The U.N. Commission on Human Rights maintained its efforts to positively influence human rights developments on the ground. Roberto Garreton, the U.N. special rapporteur for the DRC, returned to the country in February and August 1999 at the invitation of President Kabila's government. He had been banned since March 1997 after implicating forces of then rebel leader Kabila and their Rwandan Patriotic Army allies in the massacre of thousands of Hutu refugees. The government thereafter systematically obstructed the work of the Investigative Team set up by the U.N. secretary-general to circumvent the ban on the special rapporteur, leading to the premature closure of that investigation as well. The fallout between the DRC and Rwanda appeared to have disposed the DRC government to more cooperation with the U.N. In his first meeting with the special rapporteur, on August 28, 1999, President Kabila agreed that the investigation could proceed when the security situation allowed, and promised his country's cooperation. However, despite the concrete steps that the government took during the year to resume its cooperation with the U.N. and to engage leading international human rights organizations in dialogue, this and similar pledges by the government failed to translate into tangible human rights improvements.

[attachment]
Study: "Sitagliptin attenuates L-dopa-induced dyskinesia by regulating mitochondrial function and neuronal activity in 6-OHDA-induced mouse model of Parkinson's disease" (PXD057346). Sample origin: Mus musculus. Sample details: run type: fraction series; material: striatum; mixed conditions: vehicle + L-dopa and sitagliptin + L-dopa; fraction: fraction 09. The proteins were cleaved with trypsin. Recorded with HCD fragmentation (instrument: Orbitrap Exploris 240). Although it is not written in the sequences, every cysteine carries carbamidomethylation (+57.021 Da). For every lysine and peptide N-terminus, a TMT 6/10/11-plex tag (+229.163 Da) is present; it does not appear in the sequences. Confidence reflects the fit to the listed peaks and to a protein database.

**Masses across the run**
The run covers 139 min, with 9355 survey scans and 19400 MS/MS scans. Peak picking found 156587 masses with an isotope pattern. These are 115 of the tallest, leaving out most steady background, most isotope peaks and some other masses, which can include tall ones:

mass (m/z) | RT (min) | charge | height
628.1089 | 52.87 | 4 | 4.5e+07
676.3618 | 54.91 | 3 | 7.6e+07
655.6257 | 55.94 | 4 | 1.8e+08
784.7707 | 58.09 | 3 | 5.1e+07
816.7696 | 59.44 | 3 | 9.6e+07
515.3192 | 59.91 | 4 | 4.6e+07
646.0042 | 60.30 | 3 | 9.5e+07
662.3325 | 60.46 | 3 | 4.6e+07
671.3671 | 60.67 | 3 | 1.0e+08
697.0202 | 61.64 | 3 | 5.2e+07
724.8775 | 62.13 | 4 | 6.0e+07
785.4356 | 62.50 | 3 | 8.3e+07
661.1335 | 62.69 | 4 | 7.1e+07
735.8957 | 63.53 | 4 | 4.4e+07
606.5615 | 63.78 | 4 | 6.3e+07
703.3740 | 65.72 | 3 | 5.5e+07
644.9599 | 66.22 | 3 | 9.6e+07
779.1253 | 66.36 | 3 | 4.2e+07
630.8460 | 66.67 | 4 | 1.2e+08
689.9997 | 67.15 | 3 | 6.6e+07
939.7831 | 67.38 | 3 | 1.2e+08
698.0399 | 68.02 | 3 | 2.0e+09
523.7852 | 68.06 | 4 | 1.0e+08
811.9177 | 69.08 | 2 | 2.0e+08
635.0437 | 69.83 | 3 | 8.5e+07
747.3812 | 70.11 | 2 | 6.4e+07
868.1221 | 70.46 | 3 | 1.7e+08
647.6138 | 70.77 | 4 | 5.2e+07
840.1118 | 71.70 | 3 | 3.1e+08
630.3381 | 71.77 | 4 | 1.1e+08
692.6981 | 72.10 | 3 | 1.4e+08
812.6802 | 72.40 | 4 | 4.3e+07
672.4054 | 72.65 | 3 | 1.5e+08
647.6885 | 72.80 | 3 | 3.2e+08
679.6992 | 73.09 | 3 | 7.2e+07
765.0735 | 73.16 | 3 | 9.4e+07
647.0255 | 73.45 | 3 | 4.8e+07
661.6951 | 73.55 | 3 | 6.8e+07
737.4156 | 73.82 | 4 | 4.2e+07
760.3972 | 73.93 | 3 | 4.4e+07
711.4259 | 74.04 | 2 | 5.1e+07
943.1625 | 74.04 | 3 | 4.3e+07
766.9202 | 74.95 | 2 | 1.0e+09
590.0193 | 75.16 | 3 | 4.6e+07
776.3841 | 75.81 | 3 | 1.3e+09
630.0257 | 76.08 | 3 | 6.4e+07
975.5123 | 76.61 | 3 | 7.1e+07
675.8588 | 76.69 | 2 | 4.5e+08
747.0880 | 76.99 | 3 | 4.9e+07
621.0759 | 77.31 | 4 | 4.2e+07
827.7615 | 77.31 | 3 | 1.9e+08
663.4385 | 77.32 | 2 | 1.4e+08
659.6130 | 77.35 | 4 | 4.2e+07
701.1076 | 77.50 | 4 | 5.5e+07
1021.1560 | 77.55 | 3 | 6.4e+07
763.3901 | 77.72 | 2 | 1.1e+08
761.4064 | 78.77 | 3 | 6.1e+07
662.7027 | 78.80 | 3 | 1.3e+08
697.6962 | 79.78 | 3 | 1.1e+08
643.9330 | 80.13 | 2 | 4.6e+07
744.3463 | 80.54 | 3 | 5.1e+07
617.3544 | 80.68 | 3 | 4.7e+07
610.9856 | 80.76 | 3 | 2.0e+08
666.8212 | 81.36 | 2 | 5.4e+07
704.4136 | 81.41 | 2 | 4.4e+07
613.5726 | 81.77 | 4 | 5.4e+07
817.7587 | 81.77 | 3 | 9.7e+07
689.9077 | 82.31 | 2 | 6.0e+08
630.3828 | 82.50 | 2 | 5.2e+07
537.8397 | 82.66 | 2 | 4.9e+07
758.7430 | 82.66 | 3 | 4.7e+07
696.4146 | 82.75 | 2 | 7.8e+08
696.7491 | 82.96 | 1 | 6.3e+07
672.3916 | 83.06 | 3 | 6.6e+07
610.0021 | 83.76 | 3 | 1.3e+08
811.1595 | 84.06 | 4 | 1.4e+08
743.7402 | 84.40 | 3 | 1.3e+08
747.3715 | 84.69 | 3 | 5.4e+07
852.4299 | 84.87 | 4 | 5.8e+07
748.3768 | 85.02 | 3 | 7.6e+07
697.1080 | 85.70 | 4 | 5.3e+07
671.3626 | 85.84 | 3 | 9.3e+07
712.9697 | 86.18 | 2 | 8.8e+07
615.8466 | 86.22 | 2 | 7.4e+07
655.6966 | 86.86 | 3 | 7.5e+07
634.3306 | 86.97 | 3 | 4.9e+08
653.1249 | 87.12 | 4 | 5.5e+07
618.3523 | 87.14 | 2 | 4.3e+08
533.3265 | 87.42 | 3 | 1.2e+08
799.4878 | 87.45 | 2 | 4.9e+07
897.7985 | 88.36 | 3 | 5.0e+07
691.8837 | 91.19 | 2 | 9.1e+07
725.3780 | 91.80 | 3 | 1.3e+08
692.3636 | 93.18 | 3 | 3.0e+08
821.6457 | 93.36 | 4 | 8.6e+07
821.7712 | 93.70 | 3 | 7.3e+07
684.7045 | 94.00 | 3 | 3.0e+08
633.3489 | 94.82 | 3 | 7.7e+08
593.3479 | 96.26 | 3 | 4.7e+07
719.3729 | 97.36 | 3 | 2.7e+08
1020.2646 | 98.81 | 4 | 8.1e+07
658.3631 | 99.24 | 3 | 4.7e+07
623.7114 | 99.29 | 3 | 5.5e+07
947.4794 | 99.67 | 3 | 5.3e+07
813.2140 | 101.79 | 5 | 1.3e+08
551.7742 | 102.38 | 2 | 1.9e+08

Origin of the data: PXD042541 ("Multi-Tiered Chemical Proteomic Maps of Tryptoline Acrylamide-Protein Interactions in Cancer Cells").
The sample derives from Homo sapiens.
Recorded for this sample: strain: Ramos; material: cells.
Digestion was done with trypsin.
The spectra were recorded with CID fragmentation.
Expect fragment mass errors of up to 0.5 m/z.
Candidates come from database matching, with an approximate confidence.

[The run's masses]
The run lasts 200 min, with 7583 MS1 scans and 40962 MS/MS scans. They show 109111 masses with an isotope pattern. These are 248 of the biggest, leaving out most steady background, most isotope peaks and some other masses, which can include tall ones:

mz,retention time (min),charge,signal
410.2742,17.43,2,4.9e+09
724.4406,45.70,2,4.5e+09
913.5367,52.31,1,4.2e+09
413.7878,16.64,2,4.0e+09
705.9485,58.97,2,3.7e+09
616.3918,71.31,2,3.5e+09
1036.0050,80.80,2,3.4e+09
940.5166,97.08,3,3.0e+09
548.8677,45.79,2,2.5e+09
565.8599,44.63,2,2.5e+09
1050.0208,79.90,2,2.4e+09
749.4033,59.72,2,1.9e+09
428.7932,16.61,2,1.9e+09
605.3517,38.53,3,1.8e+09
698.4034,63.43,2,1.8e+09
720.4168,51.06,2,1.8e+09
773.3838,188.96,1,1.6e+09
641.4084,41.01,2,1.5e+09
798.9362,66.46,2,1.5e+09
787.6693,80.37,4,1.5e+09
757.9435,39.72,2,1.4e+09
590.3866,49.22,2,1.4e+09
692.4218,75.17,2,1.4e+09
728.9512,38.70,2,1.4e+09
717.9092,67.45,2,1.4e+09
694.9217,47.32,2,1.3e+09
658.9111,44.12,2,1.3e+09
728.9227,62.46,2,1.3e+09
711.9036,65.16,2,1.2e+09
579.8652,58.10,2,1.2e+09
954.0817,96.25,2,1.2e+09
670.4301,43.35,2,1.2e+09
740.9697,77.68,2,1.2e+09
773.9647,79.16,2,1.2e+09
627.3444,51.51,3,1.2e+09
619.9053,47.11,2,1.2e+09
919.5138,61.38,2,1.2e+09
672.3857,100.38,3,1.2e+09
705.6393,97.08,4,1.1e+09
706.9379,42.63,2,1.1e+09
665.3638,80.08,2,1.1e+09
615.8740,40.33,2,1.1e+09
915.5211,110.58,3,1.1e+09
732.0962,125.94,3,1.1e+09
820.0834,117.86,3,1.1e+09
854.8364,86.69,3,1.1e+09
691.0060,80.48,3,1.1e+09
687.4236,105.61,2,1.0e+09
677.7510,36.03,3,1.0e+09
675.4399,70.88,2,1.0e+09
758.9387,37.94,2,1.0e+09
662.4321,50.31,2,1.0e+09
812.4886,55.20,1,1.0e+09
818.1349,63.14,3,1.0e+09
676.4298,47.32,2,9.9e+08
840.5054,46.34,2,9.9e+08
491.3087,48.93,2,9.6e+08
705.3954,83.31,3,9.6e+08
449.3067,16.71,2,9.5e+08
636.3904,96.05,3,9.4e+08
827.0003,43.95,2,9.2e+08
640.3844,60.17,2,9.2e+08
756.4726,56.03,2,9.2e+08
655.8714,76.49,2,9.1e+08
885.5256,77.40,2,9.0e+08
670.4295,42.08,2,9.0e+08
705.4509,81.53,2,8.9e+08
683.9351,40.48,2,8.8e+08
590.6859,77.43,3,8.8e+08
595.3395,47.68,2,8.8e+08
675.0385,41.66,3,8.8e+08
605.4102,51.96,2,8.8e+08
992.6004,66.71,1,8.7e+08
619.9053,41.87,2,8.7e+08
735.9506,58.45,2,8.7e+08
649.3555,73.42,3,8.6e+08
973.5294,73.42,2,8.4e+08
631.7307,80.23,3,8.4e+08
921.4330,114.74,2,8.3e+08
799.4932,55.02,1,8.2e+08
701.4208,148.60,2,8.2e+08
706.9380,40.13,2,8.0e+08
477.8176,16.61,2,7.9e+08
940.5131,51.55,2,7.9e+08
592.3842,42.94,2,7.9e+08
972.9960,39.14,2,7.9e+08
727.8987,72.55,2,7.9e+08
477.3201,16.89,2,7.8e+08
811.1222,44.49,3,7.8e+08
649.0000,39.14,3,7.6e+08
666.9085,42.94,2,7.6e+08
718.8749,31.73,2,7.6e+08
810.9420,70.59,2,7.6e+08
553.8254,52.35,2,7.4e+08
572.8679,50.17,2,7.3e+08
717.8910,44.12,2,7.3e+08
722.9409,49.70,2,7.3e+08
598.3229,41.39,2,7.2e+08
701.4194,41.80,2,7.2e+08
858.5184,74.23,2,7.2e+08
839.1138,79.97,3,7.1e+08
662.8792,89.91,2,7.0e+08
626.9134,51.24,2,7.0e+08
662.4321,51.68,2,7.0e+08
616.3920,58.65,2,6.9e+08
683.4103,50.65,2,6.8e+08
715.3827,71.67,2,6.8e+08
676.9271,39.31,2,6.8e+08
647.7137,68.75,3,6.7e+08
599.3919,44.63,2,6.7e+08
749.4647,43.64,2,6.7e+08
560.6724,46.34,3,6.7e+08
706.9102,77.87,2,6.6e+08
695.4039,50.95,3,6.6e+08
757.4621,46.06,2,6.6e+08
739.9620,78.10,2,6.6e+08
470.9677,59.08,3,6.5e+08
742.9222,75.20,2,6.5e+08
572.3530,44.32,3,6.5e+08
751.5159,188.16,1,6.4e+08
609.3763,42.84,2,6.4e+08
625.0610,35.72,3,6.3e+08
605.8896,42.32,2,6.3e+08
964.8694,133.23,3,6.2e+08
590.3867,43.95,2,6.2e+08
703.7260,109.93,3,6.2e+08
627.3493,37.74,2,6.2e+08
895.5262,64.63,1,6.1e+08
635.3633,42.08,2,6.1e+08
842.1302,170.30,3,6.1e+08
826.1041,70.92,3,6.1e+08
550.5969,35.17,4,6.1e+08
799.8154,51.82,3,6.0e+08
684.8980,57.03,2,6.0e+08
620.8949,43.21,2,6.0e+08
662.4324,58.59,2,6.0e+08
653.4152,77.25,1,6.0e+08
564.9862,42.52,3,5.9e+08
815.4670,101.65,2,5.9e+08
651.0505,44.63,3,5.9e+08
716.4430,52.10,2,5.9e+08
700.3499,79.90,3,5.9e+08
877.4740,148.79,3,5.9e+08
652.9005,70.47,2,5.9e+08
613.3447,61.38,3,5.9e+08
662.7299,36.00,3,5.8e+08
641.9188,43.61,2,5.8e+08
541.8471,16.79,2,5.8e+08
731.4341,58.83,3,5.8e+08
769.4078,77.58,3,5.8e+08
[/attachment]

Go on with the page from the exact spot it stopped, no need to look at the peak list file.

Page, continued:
Rebel leaders of the main rebel faction, the RCD, on both occasions received the special rapporteur, who was able to travel to Goma twice and to Bukavu once. The rapporteur secured the rebels' agreement to the establishment, as of August 1999, of a branch office at Goma, under the U.N. Human Rights Commission's Field Office in Kinshasa, to monitor the human rights situation in the region. The office was closed for security reasons soon after its inauguration, but was poised to reopen in April 2000.